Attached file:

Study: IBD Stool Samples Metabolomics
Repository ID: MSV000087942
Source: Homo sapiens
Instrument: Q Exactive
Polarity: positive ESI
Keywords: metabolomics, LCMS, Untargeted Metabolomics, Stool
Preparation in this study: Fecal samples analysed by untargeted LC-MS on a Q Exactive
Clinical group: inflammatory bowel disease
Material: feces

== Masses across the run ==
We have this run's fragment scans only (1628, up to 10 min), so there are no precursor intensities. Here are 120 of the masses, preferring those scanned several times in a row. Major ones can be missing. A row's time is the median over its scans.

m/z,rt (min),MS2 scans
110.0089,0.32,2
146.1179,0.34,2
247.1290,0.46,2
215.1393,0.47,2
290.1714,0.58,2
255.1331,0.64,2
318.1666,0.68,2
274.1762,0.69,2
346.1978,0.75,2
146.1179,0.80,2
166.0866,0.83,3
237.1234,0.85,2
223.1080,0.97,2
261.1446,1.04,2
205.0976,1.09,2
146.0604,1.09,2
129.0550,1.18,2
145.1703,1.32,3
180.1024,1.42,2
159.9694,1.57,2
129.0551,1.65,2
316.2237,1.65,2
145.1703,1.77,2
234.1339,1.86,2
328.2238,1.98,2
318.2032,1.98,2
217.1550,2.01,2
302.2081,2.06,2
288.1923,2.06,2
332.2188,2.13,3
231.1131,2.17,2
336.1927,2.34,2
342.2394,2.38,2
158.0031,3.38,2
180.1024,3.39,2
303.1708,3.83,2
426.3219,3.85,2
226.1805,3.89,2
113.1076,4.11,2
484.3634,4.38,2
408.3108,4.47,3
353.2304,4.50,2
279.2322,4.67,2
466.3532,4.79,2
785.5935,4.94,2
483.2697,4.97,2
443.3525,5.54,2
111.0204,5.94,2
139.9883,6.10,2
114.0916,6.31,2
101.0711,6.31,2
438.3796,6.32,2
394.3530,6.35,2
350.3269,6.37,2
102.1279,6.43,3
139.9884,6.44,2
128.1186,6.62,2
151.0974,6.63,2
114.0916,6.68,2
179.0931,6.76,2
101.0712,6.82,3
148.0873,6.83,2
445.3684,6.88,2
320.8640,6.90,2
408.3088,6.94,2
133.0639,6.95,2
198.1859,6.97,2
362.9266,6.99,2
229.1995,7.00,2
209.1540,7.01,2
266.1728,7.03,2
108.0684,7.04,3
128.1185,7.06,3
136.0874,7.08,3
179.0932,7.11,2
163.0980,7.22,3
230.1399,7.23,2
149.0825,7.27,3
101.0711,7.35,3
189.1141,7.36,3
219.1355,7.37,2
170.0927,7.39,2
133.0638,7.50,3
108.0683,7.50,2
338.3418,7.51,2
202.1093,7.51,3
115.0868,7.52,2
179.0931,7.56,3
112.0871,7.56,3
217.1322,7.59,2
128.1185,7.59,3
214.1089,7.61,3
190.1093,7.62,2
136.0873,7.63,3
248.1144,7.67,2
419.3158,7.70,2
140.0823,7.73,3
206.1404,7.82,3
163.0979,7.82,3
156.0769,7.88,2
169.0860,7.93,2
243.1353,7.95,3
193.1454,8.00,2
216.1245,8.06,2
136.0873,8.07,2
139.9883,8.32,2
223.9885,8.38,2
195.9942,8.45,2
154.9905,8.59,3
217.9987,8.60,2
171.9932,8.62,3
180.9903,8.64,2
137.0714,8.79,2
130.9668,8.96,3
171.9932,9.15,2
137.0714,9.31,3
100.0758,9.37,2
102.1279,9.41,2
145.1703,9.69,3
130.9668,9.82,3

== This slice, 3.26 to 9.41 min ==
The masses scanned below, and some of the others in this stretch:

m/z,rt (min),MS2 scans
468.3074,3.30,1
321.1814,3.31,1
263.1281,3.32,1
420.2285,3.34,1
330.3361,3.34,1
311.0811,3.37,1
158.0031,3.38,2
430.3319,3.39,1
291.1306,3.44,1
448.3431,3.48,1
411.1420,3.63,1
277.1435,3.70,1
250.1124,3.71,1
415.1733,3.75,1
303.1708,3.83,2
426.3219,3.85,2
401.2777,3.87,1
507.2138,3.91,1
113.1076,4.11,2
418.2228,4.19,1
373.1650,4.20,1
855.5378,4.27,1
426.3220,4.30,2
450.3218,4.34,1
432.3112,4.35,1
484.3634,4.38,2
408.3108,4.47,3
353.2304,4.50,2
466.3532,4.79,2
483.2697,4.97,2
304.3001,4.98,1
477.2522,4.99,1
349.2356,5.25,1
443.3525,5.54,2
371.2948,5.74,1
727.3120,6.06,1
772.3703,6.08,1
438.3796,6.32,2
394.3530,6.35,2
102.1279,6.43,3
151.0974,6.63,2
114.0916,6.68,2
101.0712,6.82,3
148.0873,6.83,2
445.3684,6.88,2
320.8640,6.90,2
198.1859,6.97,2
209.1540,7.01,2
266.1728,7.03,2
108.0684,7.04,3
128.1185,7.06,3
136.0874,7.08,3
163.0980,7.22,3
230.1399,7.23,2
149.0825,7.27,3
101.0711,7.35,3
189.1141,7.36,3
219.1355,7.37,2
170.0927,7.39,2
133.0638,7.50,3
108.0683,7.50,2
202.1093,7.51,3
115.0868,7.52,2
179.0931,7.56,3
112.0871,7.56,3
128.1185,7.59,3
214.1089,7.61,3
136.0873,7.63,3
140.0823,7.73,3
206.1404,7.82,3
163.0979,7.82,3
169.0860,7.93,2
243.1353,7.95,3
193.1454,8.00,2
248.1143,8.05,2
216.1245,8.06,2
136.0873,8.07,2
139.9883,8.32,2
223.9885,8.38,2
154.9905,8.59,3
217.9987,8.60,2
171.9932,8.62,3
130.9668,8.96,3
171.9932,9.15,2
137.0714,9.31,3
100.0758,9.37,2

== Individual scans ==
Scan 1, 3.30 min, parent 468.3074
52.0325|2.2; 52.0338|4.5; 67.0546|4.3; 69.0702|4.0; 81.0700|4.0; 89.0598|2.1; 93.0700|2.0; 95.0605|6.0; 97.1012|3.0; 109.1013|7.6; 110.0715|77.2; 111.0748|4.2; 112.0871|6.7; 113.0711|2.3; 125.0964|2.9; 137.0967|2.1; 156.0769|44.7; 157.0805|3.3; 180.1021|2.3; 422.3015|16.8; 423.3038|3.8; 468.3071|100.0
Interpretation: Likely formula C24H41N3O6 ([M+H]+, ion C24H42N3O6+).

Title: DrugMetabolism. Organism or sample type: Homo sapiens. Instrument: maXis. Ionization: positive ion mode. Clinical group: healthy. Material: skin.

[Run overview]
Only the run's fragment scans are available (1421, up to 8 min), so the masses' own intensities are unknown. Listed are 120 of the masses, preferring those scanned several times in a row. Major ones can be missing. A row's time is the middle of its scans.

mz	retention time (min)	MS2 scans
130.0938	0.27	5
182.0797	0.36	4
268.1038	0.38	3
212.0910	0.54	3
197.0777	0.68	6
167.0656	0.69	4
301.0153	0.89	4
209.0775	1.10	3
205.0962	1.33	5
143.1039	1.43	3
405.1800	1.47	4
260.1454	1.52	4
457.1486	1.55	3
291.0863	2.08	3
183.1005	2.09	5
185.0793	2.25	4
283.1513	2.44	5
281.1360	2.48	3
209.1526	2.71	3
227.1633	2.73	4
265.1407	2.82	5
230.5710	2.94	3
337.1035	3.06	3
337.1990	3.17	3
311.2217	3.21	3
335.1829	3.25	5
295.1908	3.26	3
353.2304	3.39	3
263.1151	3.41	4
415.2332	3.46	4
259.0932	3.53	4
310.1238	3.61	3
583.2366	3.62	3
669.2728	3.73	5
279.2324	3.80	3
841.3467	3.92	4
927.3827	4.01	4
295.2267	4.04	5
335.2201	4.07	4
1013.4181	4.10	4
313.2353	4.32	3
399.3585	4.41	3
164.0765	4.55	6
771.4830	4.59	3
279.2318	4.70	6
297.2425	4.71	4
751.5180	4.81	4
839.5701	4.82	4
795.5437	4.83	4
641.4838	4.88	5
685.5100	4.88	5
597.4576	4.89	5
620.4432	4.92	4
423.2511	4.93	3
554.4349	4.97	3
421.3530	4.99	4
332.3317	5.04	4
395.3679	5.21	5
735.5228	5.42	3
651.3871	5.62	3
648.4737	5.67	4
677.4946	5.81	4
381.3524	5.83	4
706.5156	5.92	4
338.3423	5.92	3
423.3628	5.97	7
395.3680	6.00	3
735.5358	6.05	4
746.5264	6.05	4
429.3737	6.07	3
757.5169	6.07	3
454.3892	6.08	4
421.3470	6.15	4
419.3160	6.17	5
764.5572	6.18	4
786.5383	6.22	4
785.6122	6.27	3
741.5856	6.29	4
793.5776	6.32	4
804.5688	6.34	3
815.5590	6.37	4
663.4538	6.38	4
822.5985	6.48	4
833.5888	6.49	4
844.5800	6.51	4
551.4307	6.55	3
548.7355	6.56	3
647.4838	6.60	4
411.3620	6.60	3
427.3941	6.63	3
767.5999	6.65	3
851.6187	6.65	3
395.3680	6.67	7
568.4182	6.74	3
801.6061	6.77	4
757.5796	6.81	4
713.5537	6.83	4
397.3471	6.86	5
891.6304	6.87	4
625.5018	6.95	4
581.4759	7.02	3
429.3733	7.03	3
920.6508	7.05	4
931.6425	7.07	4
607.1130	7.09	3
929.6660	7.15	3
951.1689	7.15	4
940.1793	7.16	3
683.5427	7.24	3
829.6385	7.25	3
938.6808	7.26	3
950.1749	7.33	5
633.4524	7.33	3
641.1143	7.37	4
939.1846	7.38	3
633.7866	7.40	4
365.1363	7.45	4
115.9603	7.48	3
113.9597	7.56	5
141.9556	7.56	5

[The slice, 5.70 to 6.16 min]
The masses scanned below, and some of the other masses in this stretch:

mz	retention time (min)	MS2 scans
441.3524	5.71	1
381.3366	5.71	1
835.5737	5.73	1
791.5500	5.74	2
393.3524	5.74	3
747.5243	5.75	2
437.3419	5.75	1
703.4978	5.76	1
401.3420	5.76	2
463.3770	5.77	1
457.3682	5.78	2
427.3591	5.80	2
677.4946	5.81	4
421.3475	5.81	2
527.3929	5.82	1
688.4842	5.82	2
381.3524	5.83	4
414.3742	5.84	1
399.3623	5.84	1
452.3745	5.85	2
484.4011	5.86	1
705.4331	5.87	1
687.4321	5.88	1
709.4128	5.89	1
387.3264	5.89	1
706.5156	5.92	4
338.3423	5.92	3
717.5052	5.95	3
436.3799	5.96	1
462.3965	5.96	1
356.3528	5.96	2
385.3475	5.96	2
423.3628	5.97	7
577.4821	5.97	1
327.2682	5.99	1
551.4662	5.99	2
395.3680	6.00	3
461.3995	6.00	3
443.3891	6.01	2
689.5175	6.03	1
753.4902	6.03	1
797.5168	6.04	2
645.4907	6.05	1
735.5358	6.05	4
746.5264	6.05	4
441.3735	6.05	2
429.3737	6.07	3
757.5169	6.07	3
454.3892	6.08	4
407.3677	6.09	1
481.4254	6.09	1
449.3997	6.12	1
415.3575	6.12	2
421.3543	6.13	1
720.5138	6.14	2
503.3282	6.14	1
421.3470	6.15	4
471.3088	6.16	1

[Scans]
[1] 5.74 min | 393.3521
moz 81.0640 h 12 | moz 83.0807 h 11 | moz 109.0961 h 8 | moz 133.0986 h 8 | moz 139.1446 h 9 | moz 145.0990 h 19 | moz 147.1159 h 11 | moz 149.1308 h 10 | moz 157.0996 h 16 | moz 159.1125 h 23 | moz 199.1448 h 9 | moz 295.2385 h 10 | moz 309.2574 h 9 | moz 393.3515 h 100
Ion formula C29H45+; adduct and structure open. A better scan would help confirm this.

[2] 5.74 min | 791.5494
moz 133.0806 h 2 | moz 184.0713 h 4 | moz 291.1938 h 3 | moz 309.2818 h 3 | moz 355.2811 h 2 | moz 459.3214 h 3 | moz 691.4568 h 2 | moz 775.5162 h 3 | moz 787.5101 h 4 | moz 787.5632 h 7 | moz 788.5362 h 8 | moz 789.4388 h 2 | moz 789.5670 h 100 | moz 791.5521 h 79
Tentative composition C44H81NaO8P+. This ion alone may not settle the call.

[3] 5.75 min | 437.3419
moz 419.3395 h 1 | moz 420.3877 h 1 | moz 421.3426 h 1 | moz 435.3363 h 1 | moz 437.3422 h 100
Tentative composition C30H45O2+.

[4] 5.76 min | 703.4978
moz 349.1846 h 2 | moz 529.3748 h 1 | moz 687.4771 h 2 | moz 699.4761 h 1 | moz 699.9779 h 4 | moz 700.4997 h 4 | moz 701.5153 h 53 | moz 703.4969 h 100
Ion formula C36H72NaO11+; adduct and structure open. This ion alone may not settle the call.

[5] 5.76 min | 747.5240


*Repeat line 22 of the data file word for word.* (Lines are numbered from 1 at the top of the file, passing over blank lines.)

146.1179,0.80,2